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Vigilante Virgin: a review in progress


This week Fairfax opened its new Media House building in Melbourne's CBD. There was much back slapping from the premier and words like 'bold', 'exciting' and 'future' were thrown around. But is Fairfax really ready for the future - bold, exciting or otherwise? Based on the technology they've put behind Text Tales: Vigilante Virgin, the present is challenging.

A couple of other bloggers have already made the point that this isn't really an m-novel. Adam Ford makes the point that it "might be the first password-protected Australian-authored online-story-in-instalments accessible via mobile-phone-delivered subscription" because you only get sent a text that directs you to web page. Essentially you'll need a web-enabled mobile to read the story. And the main advantage to this seems to be that the story can be bookended by a big picture of author Marieke Hardy and an ad for Borders. Gully Bogan is less kind pointing out that this is "the same business model that allows you to subscribe to bikini-girl wallpapers, as advertised on the back of certain magazines". Again given the Marieke Hardy in Your Hand promo, perhaps this was the intent.

And the weird thing is that the web page that you're delivered to from your mobile is the same everyday. So subscription seems pointless if you can just return to the same page when new content is delivered. Unless you just like being woken at 7am by a text.

But perhaps Fairfax don't even want you to subscribe. After the first week they published an edited version of the first five episodes in the newspaper and online. This ruined any exclusivity readers might have felt about getting a story sent to their mobile. Plus it came with illustrations and easier to read layout. Why would you prefer to read it on your mobile when the print and online versions offer a better experience?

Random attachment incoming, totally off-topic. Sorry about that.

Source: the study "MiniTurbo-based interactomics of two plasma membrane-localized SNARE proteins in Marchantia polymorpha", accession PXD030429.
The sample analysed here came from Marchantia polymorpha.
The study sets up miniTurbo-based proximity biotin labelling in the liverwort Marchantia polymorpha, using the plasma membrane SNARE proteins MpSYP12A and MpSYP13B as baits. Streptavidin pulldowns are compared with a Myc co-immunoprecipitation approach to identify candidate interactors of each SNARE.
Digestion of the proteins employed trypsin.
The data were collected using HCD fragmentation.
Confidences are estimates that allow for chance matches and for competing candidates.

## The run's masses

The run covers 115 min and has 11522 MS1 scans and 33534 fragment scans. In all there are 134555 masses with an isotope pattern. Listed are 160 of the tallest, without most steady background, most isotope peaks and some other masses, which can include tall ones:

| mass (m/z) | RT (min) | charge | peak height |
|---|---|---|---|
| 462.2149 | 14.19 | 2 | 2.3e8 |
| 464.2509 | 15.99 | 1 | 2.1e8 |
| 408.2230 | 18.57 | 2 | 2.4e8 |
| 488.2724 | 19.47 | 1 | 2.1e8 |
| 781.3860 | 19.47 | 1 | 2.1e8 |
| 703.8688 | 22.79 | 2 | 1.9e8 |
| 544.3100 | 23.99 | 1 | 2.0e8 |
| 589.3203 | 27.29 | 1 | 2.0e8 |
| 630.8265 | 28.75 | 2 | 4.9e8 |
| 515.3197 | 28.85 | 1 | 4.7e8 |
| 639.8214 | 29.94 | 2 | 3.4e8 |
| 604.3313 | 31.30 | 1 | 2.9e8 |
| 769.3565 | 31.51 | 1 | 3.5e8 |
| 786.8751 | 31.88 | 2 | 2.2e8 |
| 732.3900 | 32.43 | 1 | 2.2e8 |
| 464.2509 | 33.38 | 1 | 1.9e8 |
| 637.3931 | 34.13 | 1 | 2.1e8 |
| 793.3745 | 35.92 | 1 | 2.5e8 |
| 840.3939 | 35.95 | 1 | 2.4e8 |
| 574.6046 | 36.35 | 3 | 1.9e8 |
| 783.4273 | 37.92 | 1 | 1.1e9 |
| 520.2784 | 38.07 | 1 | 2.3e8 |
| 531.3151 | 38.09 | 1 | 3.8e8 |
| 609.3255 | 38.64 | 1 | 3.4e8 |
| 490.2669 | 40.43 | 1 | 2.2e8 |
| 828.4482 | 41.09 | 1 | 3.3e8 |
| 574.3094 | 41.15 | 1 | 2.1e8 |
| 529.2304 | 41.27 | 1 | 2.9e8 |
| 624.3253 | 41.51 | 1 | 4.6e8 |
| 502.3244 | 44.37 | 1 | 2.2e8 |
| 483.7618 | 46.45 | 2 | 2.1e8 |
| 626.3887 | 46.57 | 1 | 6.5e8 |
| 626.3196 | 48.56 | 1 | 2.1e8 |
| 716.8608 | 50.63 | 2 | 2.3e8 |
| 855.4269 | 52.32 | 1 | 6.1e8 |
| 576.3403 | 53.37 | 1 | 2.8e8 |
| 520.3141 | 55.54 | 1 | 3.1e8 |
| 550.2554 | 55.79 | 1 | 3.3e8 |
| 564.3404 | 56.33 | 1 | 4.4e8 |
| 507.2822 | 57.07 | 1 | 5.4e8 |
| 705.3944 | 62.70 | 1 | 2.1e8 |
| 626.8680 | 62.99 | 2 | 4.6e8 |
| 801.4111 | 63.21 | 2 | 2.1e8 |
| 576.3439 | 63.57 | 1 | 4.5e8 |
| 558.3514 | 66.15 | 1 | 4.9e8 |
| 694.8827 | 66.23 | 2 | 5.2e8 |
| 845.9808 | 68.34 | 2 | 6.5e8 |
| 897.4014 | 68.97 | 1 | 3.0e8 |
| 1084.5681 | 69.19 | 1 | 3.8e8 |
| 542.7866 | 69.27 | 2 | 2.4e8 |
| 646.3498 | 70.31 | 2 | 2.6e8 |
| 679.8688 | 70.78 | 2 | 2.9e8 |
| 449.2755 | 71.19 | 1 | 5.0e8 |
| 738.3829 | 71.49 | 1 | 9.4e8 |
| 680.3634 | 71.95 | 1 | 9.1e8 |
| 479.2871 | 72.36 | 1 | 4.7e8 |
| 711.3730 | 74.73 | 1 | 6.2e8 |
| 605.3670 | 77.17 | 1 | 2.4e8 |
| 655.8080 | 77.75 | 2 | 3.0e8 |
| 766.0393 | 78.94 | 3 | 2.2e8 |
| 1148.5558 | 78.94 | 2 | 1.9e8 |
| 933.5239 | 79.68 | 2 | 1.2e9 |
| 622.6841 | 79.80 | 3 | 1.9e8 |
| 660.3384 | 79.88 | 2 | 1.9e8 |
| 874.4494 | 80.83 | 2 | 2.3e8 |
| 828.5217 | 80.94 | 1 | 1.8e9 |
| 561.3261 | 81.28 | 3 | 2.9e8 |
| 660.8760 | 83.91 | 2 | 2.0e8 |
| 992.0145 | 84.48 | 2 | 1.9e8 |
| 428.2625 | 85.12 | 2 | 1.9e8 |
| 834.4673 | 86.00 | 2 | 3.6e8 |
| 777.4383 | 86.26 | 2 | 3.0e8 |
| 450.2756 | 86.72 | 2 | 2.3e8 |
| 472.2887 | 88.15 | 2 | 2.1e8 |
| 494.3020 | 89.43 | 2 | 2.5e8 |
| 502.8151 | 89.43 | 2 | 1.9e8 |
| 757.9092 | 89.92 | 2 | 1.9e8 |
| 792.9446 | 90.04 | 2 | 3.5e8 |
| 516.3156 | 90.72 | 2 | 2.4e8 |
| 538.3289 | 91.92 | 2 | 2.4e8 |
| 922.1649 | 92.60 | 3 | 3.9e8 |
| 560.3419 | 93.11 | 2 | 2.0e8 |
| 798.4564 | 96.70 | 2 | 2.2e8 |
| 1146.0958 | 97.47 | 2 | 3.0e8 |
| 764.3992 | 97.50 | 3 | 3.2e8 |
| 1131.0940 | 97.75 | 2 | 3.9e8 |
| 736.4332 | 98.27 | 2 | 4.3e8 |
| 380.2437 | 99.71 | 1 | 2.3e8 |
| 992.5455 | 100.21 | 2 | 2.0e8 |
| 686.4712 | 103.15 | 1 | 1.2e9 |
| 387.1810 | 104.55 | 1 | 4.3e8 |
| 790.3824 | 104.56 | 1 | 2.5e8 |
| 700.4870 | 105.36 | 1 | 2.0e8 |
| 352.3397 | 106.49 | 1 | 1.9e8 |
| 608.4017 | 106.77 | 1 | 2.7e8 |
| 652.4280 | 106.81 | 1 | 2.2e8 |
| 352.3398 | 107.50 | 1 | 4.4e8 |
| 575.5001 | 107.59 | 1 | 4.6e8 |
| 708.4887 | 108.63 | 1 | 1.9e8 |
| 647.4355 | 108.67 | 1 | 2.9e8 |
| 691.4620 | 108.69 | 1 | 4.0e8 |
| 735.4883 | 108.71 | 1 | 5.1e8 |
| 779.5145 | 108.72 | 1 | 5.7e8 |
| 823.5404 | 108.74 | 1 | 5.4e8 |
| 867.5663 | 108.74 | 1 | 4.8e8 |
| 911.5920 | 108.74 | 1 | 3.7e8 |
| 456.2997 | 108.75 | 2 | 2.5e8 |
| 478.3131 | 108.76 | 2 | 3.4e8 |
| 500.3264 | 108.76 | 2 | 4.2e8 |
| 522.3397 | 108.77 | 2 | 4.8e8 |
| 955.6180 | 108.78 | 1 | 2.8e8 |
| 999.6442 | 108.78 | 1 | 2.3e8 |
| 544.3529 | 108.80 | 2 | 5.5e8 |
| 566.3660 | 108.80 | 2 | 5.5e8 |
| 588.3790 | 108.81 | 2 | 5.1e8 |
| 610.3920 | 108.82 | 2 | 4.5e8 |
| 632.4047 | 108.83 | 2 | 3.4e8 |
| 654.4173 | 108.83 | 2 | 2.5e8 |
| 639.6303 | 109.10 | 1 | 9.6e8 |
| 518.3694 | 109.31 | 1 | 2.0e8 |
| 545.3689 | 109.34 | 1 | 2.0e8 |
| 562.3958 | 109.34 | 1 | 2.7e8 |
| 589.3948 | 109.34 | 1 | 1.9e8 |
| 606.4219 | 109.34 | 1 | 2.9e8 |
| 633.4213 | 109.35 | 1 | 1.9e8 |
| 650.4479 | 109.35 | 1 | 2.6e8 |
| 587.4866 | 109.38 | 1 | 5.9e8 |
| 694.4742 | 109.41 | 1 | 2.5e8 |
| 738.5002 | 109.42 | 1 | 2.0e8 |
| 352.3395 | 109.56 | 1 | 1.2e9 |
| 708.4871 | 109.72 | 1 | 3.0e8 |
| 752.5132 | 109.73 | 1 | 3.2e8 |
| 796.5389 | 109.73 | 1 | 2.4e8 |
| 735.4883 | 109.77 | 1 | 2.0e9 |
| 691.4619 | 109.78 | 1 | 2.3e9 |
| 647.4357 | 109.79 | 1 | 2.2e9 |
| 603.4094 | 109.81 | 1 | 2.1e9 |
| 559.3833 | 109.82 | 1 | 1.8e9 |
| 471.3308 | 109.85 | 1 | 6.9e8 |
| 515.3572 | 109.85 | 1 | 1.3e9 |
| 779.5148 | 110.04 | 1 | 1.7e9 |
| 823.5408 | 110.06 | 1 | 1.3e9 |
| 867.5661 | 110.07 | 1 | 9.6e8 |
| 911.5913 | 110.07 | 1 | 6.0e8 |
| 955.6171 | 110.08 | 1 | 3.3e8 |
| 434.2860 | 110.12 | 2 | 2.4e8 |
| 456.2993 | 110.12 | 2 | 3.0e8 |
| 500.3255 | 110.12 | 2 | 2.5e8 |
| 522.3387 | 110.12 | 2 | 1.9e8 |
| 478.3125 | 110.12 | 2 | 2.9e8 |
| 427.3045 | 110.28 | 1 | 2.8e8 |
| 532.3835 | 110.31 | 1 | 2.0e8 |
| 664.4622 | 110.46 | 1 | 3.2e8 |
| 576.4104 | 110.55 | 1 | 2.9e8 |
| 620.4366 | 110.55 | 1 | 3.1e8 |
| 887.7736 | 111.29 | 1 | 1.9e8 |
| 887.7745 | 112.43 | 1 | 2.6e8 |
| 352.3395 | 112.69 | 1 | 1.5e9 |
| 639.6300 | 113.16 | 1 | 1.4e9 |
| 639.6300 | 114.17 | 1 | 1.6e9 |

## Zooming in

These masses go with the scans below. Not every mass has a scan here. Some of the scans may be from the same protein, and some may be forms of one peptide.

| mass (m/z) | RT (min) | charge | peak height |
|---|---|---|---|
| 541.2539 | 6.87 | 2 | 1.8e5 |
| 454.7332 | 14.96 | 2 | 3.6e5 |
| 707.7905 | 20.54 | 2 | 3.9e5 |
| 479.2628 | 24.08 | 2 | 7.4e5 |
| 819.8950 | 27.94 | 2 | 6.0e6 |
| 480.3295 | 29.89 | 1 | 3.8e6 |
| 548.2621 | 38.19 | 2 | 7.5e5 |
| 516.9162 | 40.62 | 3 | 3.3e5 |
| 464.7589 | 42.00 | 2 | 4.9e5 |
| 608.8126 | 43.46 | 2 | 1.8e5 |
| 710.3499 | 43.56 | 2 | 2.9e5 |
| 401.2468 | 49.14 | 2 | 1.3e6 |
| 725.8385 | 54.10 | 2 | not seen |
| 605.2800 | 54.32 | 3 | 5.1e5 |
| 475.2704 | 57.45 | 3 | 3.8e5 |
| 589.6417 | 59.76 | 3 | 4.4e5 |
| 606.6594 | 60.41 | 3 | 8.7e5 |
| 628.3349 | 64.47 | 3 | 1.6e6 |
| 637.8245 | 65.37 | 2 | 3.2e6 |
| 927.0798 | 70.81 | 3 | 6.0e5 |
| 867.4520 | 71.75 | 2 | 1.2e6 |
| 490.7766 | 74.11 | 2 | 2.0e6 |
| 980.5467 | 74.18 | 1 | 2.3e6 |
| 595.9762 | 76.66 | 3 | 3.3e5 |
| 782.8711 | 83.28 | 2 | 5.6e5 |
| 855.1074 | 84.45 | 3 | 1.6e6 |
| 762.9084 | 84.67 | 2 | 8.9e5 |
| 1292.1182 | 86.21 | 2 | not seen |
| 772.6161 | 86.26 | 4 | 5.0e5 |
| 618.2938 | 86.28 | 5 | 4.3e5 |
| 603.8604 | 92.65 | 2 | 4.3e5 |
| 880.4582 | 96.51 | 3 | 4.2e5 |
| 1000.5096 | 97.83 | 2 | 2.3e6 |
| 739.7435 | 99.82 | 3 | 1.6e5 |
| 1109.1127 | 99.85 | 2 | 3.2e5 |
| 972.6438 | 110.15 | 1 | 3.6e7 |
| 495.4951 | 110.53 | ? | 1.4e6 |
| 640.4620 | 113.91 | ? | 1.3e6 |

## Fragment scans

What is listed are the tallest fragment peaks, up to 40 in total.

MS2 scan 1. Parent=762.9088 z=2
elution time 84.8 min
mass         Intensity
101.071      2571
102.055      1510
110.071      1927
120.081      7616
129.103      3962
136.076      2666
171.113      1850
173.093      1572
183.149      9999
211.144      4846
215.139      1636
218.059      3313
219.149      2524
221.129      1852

This is a review in progress. Next time I'll look at the writing itself as the story will have concluded by then.

Comments

  1. so really it's a w-book (web book) rather than an m-book... although Ford's definition is beautifully apt!
    best not to comment on the content methinks (personally couldn't get past the first couple of instalments) ...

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  2. I didn't subscribe because I couldn't see the point in going to a web-page to read it.

    If it had come in simply as a text message I would have been interested.

    (I think that's how it works... I didn't really get my head around it.)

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